Reference Photo Simplification I create my watercolor paintings in a studio from reference photos taken by myself or supplied by other people.  My method for creating the “Creative Workbenches” was to take random photos in a workspace and look through them later to find a section or grouping that would capture the personality of the creative person.  The nice part of being an artist is that I can take out parts and put in pieces in different places if it works better for a finished painting.  That is good thing, because I am not skilled at photography, and I don’t have the patience to set up a scene with the best lighting and maneuvering things around to get the perfect shot.  When I started taking photos for my artwork, I increased my appreciation of artists 10-fold. Can You Find the Painting in This Photo Here is an example of a reference photo provided by my brother.  I am not sure if he was cleaning up or just showing off, but this was a table covered by a collection of all the screwdrivers, drill bits and drivers he had found in his shop.  I suppose this would not jump out at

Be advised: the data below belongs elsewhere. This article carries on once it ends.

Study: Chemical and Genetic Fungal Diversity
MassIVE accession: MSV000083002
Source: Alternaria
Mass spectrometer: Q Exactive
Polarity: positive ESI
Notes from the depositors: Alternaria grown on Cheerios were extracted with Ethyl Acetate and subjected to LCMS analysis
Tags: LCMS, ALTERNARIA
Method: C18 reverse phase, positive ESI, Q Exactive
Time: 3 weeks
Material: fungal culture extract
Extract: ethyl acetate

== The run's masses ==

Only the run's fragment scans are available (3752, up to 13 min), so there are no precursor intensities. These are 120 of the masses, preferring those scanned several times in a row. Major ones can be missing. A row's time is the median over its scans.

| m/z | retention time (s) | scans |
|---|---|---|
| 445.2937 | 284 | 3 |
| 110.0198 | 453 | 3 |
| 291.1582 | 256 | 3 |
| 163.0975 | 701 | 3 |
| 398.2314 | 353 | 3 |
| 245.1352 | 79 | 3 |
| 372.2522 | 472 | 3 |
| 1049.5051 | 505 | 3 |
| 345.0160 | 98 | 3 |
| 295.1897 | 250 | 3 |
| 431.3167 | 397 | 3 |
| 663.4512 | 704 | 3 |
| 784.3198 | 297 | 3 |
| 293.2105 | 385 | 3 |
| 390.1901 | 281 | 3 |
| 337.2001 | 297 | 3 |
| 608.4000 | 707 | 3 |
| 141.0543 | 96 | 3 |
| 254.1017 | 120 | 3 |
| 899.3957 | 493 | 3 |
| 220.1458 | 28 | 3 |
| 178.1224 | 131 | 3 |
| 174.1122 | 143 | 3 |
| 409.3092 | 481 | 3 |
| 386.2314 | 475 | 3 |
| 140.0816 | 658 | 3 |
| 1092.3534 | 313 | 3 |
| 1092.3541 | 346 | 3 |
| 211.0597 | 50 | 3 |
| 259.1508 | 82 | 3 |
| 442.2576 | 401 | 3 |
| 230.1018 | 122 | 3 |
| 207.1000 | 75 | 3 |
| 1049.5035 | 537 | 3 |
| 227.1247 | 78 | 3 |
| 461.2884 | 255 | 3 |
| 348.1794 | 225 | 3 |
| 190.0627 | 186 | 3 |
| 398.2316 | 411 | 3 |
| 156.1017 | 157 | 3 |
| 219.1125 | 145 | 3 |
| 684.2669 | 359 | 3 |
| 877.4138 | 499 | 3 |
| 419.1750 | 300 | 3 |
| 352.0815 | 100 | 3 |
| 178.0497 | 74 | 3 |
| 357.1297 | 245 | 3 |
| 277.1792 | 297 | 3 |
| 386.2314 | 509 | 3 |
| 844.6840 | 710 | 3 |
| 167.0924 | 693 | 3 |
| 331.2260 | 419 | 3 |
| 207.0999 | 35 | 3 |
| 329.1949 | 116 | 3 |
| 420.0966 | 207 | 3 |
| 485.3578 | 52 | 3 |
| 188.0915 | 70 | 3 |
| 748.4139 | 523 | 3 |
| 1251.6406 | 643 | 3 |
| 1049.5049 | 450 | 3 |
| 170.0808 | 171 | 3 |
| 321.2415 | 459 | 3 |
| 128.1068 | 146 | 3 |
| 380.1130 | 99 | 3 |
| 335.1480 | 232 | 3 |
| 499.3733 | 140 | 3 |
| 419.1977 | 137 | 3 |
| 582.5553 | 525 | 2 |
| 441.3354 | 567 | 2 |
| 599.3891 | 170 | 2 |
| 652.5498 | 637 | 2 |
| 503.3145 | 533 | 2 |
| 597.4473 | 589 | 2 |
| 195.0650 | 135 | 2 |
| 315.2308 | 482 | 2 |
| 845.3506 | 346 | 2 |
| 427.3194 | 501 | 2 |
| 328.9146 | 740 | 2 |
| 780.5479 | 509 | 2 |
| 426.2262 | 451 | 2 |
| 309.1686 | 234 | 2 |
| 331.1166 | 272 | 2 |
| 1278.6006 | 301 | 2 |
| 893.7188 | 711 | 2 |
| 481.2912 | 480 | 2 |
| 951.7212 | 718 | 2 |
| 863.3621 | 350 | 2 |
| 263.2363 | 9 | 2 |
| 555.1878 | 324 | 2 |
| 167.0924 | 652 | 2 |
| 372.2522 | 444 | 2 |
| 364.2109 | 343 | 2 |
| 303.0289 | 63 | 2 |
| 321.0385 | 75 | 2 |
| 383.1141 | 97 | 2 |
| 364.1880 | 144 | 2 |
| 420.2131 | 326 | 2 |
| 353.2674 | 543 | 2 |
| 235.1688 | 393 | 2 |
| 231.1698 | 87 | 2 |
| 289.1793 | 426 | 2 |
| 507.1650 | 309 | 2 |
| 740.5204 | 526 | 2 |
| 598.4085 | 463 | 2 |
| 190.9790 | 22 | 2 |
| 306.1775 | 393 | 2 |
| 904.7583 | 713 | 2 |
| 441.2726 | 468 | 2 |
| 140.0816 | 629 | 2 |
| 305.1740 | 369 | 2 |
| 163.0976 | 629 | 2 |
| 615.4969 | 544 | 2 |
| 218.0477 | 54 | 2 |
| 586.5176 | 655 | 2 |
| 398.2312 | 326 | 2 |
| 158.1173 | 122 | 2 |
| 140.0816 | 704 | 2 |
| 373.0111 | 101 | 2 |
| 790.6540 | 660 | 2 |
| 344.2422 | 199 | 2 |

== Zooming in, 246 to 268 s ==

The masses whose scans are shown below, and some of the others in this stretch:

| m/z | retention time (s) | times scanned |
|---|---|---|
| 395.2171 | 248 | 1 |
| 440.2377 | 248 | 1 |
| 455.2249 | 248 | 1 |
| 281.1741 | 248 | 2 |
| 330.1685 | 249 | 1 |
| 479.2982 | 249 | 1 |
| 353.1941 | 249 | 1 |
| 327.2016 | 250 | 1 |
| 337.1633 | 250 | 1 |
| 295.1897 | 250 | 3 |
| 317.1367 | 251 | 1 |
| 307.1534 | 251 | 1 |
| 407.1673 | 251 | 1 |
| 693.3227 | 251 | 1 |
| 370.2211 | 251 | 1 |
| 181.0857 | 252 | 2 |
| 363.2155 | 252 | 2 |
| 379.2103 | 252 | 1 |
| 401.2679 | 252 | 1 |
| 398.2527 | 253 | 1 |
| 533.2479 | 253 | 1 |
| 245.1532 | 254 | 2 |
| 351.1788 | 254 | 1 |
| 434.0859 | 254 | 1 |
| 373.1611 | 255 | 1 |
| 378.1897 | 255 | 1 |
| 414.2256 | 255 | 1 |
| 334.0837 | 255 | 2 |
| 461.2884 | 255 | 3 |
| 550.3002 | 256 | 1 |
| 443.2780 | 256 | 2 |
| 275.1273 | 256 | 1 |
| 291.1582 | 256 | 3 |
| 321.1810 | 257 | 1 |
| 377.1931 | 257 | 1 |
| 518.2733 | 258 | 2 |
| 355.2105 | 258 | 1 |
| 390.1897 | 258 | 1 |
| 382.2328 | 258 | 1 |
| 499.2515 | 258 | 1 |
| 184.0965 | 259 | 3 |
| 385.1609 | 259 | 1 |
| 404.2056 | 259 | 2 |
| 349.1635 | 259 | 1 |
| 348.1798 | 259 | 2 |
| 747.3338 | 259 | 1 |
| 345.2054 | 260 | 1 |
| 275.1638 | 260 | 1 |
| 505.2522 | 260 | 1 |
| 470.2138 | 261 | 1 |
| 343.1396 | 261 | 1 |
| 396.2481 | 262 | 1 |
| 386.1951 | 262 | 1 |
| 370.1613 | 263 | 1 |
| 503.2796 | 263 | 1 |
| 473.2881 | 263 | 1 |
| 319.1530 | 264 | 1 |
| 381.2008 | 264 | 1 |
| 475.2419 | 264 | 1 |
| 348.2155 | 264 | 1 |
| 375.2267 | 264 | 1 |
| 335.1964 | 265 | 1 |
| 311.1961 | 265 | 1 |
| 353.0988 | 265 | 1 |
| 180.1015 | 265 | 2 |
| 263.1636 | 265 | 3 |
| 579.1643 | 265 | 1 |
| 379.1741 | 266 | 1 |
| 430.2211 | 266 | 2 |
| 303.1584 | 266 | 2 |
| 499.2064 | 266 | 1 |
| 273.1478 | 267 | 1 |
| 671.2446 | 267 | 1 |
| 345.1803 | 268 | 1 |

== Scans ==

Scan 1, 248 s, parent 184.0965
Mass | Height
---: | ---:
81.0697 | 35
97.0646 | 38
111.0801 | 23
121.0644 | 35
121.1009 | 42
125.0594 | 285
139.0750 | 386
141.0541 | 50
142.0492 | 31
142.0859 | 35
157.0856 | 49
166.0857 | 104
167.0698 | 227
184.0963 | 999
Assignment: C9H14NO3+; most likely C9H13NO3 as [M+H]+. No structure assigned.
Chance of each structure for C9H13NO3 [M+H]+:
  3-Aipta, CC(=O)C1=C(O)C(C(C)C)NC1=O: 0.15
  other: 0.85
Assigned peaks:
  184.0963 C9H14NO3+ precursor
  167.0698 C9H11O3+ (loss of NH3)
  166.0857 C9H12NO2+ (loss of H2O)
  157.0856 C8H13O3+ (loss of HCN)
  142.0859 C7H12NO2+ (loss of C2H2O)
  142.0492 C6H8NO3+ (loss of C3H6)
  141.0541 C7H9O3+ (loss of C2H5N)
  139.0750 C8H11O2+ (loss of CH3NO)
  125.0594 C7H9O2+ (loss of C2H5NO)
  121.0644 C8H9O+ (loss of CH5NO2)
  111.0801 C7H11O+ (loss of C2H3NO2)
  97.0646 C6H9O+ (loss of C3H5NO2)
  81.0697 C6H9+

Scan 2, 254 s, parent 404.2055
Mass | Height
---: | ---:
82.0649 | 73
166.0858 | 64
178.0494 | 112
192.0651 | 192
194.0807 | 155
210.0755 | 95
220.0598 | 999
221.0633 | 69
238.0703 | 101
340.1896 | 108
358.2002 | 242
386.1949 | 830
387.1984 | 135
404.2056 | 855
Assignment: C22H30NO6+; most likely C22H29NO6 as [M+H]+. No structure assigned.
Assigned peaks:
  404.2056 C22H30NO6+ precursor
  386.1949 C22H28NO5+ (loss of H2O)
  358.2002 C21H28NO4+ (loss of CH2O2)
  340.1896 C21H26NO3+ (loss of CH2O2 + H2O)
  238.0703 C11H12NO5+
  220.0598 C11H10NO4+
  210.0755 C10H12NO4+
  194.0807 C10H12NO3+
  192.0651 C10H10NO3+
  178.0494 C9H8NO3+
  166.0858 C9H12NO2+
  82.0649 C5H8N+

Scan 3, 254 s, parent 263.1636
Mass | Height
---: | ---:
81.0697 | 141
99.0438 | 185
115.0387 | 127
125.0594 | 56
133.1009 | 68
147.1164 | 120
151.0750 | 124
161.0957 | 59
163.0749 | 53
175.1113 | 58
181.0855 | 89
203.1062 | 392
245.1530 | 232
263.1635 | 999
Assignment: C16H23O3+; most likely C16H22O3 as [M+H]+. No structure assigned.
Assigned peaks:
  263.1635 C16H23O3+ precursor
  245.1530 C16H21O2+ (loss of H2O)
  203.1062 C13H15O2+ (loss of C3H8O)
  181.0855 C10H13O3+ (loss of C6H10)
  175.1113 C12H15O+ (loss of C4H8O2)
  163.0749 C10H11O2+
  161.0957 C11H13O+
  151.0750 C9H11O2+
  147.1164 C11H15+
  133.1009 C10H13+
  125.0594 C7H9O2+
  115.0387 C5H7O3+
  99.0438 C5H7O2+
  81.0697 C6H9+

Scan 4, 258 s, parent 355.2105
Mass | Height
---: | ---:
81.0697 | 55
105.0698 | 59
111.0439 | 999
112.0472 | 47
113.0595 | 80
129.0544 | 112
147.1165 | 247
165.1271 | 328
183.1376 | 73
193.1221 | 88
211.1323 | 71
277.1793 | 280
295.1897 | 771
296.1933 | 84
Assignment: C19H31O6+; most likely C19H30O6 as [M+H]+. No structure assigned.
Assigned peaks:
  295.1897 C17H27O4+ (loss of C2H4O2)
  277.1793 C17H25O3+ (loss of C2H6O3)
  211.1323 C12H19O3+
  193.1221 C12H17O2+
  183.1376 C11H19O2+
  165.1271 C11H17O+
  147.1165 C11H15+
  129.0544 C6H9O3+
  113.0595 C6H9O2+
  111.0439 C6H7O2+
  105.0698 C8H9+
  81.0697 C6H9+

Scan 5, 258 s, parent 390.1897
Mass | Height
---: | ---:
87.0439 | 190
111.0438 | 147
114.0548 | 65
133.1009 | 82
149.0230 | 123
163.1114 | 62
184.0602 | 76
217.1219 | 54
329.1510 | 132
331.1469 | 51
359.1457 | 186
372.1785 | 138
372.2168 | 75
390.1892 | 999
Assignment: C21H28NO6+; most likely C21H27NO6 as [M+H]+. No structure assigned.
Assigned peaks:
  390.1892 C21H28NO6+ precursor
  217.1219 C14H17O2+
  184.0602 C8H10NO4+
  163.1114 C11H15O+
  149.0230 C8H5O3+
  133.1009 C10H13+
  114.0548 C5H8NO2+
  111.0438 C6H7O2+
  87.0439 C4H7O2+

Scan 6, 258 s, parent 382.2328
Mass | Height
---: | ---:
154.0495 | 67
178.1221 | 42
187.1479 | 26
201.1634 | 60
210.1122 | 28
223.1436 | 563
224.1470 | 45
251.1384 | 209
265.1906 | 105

A couple of months ago my son jokingly sent me a message with a photo of his work space.  It was just full of stuff,  some in-process work, tools, along with some adult beverages.  I laughed when I saw the photo, knowing that my son is extremely inventive, but tends to have too many projects at varying stages of completion.  When I saw the photo, I thought the workbench was a visual interpretation of the many synapses firing in his brain.  Too many to control requiring the need of some fluid refreshments to slow down the impulses.  It was a crazy photo, but after a while I thought wow, wouldn’t that make a great painting. This started me down the path of a new series I am calling Creative Workbenches.  It will be an intimate look at a variety of work spaces from a diverse group of creative sources.  I have enlisted the help of a jeweler who fixes watches and clock and a fly fisherman who ties his own flies.  I hope to recruit additional artisans over time.   One thing I am learning about creative work spaces is how intimate this project is becoming.  How a person lays out